Sunday, October 01, 2006

Why I'm an Atheist

I originally started this as a comment, but thought it deserved a place in the sun.

Anon, I don't take your questions as confrontational. They're perfectly reasonable. I don't believe my grandmother's spirit is anywhere. I believe we live and die and that's it. There is no scientific evidence for an afterlife or a god and so I stick with what can be proven scientifically. I was led to this belief over the course of time by a few things. First was the hypocrisy I saw in people who claimed to be "religious." People claimed to believe in what Jesus taught and then didn't even come close to following it. And that seemed rampant and so I at least rejected organized religion. Second, as I tried different religious sects, I realized that I did not believe that it was even possible for the events and people in the Bible to have the kind of power over our lives that almost every religion I've encountered believes is the case. As I thought about it, I came to equate those religions with the Greek and Roman gods. They were myths and maybe they were helpful for some believe in figuring out what life is all about but they certainly weren't for me.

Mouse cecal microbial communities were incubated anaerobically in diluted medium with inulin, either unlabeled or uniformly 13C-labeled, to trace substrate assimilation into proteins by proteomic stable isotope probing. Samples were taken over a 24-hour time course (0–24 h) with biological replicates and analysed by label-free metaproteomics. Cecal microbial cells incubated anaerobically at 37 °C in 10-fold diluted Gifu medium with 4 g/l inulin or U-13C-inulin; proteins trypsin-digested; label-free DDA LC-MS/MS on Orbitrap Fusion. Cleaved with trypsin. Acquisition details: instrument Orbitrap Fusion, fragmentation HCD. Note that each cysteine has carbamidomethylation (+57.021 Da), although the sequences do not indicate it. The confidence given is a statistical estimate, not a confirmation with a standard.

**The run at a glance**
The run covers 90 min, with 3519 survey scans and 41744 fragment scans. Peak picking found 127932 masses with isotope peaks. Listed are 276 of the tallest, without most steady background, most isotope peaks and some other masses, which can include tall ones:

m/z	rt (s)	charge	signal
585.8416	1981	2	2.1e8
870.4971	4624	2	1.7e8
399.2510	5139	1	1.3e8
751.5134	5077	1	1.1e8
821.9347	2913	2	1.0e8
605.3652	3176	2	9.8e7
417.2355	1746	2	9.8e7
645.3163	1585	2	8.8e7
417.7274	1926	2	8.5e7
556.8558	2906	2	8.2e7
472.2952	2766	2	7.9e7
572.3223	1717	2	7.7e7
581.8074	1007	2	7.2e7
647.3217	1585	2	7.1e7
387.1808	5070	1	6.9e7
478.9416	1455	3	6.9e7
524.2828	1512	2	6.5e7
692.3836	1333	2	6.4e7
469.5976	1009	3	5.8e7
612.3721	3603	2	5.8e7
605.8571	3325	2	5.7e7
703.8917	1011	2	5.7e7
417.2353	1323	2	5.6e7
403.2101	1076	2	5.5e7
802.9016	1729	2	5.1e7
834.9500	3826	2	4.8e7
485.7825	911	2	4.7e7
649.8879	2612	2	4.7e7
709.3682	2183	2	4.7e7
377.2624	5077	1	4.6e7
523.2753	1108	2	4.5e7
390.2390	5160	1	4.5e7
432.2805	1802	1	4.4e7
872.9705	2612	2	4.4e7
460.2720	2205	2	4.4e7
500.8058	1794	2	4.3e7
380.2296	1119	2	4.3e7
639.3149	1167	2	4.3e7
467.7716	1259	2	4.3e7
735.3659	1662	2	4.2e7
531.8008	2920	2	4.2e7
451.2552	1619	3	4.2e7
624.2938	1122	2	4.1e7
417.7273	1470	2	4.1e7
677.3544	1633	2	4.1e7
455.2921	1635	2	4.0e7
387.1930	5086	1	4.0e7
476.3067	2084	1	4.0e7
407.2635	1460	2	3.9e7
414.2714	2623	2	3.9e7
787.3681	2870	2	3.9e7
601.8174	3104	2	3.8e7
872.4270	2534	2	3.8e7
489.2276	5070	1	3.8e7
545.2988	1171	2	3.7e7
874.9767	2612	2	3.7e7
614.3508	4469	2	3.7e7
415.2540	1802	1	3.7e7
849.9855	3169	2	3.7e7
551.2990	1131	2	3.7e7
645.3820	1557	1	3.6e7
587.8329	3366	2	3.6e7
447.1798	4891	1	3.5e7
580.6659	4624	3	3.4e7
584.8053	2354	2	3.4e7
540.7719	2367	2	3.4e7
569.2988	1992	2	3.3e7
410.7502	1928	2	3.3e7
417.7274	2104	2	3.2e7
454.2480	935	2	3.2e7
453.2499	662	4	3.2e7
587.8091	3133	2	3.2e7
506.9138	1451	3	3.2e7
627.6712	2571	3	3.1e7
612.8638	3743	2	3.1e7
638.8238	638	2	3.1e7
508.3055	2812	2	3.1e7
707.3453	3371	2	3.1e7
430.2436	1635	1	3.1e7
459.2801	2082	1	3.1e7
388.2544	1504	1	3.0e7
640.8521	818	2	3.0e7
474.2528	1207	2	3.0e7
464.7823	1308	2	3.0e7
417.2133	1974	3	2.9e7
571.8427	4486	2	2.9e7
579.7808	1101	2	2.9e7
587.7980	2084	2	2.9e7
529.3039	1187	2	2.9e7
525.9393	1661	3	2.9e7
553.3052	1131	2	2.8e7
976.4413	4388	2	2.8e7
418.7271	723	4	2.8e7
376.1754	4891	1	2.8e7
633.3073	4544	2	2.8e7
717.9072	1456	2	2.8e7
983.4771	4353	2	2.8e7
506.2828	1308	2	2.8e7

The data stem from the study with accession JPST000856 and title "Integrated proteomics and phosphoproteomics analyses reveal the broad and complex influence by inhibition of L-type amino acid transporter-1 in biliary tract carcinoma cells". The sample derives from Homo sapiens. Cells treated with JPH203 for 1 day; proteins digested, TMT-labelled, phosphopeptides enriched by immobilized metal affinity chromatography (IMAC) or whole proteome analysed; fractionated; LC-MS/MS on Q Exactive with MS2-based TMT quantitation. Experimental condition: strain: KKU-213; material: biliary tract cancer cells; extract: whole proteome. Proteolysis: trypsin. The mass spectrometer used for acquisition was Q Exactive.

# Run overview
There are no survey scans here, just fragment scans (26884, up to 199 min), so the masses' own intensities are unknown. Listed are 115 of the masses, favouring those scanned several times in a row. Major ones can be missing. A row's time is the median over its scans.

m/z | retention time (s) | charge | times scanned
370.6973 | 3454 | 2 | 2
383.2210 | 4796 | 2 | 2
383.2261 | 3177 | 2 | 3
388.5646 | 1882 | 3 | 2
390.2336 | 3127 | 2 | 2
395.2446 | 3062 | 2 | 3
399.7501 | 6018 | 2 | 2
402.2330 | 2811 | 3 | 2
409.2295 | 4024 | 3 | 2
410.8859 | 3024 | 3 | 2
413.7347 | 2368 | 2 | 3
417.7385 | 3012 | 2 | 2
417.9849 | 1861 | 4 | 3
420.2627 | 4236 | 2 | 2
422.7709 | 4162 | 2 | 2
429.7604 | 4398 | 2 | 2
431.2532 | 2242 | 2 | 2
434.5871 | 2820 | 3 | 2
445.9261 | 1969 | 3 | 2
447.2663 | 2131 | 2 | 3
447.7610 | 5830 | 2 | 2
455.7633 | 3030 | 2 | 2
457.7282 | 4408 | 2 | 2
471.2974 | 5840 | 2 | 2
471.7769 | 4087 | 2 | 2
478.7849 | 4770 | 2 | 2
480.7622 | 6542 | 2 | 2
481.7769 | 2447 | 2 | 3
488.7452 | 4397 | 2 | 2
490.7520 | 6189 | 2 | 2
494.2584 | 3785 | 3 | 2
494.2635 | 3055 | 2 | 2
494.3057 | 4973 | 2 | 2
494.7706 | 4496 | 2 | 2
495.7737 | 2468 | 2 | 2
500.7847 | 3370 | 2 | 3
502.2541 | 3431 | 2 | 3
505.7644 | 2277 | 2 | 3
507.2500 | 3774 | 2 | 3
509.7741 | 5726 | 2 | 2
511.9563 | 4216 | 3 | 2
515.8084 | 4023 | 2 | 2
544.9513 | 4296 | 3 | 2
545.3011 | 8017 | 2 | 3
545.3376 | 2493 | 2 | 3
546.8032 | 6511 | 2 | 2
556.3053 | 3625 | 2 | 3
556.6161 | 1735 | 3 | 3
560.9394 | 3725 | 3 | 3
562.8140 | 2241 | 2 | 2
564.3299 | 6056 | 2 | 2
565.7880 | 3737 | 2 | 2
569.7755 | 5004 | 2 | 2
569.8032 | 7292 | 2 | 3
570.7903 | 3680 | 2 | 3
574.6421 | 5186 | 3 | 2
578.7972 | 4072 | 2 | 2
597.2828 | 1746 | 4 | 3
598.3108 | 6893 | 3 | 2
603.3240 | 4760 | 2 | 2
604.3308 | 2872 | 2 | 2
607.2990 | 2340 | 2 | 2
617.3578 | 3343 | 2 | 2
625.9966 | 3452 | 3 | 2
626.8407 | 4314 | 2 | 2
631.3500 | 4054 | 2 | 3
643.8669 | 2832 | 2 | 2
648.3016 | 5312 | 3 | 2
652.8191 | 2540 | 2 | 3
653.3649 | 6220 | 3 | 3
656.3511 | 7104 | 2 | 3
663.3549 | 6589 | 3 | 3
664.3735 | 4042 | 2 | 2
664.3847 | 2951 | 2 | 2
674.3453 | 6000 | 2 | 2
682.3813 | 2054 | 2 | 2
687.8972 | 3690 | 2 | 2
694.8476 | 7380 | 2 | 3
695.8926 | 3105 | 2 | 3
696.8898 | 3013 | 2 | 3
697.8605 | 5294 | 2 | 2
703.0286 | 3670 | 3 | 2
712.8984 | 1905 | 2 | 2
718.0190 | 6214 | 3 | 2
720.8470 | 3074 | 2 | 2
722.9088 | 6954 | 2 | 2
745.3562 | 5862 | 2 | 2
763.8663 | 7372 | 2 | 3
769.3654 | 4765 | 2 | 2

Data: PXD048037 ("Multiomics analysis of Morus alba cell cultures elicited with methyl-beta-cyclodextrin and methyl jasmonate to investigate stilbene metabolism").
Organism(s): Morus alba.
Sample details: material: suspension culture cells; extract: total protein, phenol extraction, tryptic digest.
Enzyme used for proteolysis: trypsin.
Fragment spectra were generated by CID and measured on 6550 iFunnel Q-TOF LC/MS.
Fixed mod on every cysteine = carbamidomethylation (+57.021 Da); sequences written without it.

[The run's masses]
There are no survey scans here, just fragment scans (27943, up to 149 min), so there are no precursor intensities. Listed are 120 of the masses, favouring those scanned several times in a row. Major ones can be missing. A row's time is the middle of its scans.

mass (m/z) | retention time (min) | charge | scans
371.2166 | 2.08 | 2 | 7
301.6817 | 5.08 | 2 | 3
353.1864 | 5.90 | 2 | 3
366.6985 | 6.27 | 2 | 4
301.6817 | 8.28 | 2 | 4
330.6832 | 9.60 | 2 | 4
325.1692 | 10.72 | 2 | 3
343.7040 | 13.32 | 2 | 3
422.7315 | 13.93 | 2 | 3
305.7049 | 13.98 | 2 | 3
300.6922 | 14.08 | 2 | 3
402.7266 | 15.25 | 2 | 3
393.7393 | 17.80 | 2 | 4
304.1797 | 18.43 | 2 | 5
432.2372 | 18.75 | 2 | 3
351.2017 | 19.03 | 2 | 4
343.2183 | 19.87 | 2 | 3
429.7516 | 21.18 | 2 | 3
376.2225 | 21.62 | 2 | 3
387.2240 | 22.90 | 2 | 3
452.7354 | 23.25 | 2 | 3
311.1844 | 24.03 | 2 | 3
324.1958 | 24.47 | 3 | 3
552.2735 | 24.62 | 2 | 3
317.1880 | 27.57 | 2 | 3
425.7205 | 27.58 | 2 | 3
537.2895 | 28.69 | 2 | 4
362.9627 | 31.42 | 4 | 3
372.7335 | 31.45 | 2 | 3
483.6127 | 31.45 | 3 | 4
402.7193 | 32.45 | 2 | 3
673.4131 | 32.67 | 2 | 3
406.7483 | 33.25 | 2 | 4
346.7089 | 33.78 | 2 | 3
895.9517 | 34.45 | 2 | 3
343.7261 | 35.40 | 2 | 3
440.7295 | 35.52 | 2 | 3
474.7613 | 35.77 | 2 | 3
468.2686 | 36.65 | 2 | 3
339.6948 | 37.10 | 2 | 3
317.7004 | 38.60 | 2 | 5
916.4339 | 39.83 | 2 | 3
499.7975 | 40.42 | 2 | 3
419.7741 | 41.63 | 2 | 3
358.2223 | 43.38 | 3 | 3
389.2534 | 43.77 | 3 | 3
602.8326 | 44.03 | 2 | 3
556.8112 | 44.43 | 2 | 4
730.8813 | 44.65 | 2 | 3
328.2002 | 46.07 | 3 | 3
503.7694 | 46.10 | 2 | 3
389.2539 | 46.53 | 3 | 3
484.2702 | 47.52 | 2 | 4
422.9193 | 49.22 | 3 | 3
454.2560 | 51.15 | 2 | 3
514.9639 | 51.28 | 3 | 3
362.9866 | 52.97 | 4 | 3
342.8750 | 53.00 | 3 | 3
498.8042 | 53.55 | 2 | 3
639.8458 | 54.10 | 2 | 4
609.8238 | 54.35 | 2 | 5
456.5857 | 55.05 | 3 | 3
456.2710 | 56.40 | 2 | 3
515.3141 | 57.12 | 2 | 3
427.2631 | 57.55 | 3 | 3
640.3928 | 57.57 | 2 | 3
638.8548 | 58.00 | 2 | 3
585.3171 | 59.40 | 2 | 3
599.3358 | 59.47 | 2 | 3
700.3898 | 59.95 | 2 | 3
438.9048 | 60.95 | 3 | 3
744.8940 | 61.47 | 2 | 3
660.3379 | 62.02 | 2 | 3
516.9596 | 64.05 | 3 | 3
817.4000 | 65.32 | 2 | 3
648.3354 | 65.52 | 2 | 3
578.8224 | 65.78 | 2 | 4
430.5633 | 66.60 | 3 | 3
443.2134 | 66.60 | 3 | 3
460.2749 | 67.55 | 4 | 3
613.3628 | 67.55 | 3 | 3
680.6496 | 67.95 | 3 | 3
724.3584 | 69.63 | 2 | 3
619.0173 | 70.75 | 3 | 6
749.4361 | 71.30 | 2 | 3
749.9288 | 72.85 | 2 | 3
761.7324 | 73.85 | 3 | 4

When my sister died, a common thing people said to me was "It's God's will." If it's God's will to let a 17 year old girl die, then I want no part of it. I think if we can displace our responsibility to each other as humans onto a spiritual being, then we become immune to the needs of others. We start to think that it's God's will for some people to be poor and sick and not our responsibility to make sure that people have opportunities and are taken care of. If we believe that there is an afterlife, we may take the here and now for granted.

Would I like for there to be an afterlife? Sure. It's be great to think that we can go somewhere after we die and be with people we love. I understand the comfort of that belief. I don't want this life to end, but in accepting that it does, I am obligated to make it the best life possible, not just for myself, but for the people I'm sharing that life with--and that includes people I'm just sharing the earth with.